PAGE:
Friday, September 30, 2011

Double Feature: Coming Home (1978) and Missing (1982)

Coming Home:

In Oscar-winning performances, Jon Voight and Jane Fonda headline this controversial 1978 drama about the effects of the Vietnam war on veterans. Bruce Dern also gives a fine performance in this terrific Best Picture nominee.

The film received nominations for Best Picture, Best Director, Best Actor, Best Actress, Best Supporting Actor (Dern), Best Supporting Actress (Milford), Best Original Screenplay, and Best Film Editing. It was worthy of all of them, and the film still holds up today.


Jack Lemmon and Sissy Spacek star as a father and daughter-in-law in search of their son/husband in this 1982 drama. Costa-Gavras (and Donald Stewart) won an Oscar for the film's screenplay, arguably as a reward for his superior Z (1969 Best Picture nominee).

The film received nominations for Best Picture, Best Actor, Best Actress, and Best Adapted Screenplay. Since the film is an intriguing politically-charged work, it fits well within the standards of the Oscars and is in the league of a great many films nominated in the 1970s.

Wednesday, September 28, 2011

Oscar Campaign Bust #2: The Libertine

This 2005 film about John Wilmot, the Earl of Rochester, featured a phenomenal performance from Johnny Depp, great costume work, and a haunting score by Michael Nyman. The film was yet another product of The Weinstein Company that came and went ignored by Oscar's radar.

Did it deserve to be nominated? Yes, at the very least a Best Actor nod for Johnny Depp in what I consider to be the finest leading male performance of the Aughts.

Monday, September 26, 2011

Double Feature: King Solomon's Mines (1950) and Julius Caesar (1953)

King Solomon's Mines:

Deborah Kerr and Stewart Granger star in this Technicolor adaptation of Allan Quatermain's quest to find a woman's husband who went looking for the mysterious diamond mines of King Solomon. Though it is dated, it is easy to see why an adventure film like this got nominated for Best Picture amidst films like All About Eve and Sunset Boulevard.

The film received nominations for Best Picture, Best Cinematography (Color), and Best Film Editing. Though it won for the latter two nominations, the Best Picture nomination could have been given to something like Harvey or The Third Man.

Julius Caesar:

This rendering of Shakespeare's tragedy features solid performances from James Mason (as Brutus), Marlon Brando (as Mark Antony), and John Gielgud (as Cassius). Director Joseph L. Mankiewicz allows the material (and what material!) to speak for itself, and Miklos Rozsa's score complements it nicely.

The film received nominations for Best Picture, Best Actor (Brando), Best Art Direction (B&W), Best Cinematography (B&W), and Best Score (Dramatic or Comedy Picture). Though Brando is good, Mason and Gielgud deserved to be nominated along with him.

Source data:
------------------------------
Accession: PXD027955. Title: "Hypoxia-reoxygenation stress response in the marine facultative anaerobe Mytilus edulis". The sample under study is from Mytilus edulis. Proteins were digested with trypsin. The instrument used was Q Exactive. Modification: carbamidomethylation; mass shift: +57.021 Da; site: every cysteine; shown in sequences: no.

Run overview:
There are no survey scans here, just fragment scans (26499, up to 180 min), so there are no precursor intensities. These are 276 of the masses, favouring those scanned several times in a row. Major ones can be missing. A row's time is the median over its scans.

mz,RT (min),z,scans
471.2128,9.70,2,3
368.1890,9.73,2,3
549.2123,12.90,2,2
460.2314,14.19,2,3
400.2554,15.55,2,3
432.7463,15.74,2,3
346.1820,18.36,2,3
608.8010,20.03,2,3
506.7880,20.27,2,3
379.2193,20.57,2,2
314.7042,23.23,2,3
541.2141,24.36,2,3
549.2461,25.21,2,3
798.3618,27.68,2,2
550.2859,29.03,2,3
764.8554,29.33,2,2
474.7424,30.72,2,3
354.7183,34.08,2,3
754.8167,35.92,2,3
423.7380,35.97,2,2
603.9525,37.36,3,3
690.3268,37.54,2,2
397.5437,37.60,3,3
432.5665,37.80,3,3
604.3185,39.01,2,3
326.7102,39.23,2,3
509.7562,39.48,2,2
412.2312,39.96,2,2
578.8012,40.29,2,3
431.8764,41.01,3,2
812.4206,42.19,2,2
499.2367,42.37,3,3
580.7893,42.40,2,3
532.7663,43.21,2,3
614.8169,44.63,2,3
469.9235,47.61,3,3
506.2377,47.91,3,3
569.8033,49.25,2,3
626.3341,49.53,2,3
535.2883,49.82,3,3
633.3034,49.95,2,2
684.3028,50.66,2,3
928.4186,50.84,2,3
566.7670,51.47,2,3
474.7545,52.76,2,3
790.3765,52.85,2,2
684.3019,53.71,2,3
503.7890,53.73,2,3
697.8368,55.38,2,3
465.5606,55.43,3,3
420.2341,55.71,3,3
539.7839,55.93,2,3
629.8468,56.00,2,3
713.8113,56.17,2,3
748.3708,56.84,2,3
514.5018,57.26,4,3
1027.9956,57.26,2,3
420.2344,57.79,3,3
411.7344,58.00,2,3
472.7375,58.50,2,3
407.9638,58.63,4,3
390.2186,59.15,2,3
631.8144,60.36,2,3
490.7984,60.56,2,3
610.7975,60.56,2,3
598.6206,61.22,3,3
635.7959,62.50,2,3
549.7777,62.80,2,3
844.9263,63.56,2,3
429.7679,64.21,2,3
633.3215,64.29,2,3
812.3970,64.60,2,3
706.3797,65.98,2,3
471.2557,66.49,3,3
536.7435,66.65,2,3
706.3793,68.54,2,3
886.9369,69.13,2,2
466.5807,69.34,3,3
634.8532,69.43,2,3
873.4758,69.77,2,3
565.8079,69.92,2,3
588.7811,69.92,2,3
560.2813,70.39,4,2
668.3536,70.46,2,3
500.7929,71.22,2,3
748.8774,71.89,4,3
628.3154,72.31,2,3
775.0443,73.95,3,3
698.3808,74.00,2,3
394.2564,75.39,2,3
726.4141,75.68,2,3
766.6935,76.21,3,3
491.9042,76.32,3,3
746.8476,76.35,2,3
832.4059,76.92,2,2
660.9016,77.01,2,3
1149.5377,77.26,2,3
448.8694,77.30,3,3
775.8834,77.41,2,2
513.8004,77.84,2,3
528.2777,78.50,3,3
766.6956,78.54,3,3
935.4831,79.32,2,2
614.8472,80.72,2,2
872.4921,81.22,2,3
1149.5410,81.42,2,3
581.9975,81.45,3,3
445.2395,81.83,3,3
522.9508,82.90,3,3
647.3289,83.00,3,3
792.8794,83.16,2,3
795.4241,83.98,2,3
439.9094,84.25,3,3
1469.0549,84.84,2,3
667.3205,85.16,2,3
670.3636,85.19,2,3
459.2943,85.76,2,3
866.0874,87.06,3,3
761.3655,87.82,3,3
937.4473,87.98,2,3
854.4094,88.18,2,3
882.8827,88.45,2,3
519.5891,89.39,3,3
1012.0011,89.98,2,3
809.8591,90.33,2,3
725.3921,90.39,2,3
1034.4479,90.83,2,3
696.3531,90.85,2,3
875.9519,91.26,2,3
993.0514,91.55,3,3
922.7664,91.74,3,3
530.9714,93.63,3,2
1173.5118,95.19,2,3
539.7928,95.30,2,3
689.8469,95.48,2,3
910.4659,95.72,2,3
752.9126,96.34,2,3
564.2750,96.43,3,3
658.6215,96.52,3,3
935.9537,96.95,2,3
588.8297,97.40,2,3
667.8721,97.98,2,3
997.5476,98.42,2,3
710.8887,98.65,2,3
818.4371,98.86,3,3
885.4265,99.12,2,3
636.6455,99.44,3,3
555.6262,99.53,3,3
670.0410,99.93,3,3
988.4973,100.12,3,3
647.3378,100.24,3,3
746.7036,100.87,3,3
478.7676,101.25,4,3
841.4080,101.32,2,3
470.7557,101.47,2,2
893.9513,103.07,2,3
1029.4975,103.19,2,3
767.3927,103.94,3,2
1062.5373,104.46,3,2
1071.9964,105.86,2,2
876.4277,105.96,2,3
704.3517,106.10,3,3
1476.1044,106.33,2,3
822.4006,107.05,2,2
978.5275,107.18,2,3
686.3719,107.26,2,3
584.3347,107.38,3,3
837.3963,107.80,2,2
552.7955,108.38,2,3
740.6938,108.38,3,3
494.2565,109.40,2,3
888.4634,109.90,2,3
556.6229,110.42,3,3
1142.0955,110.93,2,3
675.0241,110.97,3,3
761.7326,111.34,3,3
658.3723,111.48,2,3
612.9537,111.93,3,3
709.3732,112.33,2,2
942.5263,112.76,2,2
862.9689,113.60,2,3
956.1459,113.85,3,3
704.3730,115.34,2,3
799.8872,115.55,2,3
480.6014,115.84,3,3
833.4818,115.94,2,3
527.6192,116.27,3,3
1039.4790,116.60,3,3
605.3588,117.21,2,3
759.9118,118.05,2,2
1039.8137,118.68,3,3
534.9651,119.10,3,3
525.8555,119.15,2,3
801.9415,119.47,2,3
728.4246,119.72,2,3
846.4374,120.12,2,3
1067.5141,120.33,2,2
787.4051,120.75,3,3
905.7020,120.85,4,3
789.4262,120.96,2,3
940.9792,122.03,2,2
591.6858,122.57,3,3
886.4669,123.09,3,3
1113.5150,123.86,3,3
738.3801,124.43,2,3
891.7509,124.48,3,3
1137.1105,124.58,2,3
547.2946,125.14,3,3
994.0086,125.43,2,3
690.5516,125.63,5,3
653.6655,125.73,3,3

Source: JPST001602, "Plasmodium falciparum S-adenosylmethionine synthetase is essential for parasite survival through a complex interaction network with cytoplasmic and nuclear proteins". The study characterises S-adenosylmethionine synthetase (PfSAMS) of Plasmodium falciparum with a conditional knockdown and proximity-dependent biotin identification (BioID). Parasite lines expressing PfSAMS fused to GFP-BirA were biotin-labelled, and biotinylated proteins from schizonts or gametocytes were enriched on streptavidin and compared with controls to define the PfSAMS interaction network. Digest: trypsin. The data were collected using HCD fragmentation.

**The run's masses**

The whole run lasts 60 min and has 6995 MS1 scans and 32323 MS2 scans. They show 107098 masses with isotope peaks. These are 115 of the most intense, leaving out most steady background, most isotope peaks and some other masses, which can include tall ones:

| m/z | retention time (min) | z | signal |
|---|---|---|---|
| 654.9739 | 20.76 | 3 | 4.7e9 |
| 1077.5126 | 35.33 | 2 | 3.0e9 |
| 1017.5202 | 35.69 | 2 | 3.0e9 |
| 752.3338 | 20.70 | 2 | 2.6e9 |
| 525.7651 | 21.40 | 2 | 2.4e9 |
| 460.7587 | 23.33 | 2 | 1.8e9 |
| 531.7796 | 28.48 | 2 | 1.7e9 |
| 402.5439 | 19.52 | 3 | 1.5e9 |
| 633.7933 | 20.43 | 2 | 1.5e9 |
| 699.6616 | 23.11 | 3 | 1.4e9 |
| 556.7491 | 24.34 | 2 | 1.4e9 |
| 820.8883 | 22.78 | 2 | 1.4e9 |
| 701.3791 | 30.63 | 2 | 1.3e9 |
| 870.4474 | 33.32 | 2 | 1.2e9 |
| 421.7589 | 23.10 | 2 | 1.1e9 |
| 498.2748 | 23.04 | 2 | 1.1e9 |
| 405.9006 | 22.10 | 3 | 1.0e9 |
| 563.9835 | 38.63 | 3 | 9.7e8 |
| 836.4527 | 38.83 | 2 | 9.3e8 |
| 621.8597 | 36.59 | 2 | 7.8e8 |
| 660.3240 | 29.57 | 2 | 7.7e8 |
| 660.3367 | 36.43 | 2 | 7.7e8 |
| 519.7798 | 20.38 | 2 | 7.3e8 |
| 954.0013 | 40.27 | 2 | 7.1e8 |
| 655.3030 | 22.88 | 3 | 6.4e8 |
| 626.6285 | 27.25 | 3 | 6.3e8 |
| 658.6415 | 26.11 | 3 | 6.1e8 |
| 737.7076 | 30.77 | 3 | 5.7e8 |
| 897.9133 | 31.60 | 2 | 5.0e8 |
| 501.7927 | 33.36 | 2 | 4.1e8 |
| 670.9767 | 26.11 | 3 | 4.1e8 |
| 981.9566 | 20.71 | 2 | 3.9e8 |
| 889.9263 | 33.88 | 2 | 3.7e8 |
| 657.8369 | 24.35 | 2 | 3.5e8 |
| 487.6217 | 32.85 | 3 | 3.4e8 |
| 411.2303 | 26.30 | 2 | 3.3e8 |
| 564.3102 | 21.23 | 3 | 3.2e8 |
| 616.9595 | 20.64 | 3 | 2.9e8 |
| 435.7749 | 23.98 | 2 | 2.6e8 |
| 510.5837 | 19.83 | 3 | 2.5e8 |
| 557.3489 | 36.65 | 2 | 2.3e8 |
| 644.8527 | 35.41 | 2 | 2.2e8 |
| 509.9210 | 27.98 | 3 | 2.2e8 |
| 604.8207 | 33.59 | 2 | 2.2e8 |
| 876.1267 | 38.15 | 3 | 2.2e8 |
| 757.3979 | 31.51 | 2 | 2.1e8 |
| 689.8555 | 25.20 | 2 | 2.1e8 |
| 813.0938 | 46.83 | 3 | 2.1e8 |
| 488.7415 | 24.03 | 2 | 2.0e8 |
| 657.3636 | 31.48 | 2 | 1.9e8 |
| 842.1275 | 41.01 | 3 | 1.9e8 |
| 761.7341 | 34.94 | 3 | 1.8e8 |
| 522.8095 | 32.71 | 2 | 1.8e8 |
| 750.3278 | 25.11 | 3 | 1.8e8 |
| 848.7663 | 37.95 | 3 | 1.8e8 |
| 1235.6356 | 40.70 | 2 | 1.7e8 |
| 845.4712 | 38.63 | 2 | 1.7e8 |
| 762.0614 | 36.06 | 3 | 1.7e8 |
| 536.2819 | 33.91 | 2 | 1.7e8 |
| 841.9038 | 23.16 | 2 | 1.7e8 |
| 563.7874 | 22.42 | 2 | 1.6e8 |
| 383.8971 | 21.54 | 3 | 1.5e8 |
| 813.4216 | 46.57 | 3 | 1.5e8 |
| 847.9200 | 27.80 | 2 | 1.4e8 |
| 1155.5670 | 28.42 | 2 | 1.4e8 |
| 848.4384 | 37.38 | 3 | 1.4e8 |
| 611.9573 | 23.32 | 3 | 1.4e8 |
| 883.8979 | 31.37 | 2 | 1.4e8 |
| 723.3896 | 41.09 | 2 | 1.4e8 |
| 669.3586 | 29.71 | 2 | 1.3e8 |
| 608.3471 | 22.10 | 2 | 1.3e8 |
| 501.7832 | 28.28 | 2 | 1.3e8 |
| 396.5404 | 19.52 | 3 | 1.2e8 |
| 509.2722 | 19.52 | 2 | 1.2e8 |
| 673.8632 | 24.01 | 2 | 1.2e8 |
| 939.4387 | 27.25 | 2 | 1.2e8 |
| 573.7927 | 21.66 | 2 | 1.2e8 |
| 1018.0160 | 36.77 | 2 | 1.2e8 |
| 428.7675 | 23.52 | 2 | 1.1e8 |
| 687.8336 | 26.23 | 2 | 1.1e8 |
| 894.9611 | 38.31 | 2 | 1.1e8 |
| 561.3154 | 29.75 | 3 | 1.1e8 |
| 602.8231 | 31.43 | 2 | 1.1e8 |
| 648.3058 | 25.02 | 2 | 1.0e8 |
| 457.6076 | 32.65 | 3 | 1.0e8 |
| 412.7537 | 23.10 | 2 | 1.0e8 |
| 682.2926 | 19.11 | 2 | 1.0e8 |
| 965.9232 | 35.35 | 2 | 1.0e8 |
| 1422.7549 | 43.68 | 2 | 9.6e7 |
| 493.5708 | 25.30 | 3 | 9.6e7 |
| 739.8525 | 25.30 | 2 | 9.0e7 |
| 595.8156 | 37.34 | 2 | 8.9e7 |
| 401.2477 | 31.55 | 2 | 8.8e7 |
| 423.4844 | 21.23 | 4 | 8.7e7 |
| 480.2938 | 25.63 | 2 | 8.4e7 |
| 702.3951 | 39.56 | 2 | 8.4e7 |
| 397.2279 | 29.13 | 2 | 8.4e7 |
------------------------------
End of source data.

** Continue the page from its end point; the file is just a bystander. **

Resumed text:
Friday, September 23, 2011

Oscar Campaign Bust #1: Breaking and Entering

This 2006 drama featured a great cast with an Oscar-winning director at the helm, and was even distributed by The Weinstein Company (who just backed The King's Speech in 2010) in a December release. Despite these pluses, the film fell flat with most critics and awards groups and was not nominated for any Oscars.

Did it deserve to be nominated? Yes, at least for Best Actor, Best Supporting Actress (Binoche in the correct category), and Best Original Screenplay.

Wednesday, September 21, 2011

Double Feature: Of Mice and Men (1939) and Goodbye, Mr. Chips (1939)

As I'm trying to see every Best Picture nominee ever made, I watched two 1939 entries for the first time this week.

Of Mice and Men:

This gem features Burgess Meredith and Lon Chaney Jr. as two labor workers in the rural American south in the Great Depression. Both give great performances in a worthy Best Picture nominee that more classic movie fans should see, if they haven't already.

The film received nominations for Best Picture, Best Original Score, Best Scoring, and Best Sound. However, it definitely deserved additional nominations for Meredith (Best Actor) and Chaney Jr. (Best Supporting Actor).

Goodbye, Mr. Chips:

This beloved classic is just that: a wonderful, emotionally-satisfying piece about a boarding school teacher. Robert Donat is sublime in an Oscar-winning performance, and the film arguably deserved the Best Picture prize.

The film received nominations for Best Picture, Best Director, Best Actor, Best Actress, Best Screenplay, Best Film Editing, and Best Sound. Of course, Greer Garson's leading performance was supporting, and the film could have been nominated for Best Art Direction.

Saturday, September 17, 2011

Best Picture Log

As an Oscar fan, my goal is to see every Best Picture nominee there has ever been. So I've added a page where I'll keep track of the Best Picture-nominated films that I haven't seen yet. The Aughts nominees (which I've seen all of) have been posted, and I'll update the rest as soon as I can.

Tuesday, September 6, 2011

Eddie Murphy's Hosting the 84th Academy Awards...

...hmm...interesting choice.

Press Release

Friday, September 2, 2011

Some Fun at the Oscars

Here's a video I stumbled on with a few clips from the 1955 ceremony, hosted by Bob Hope.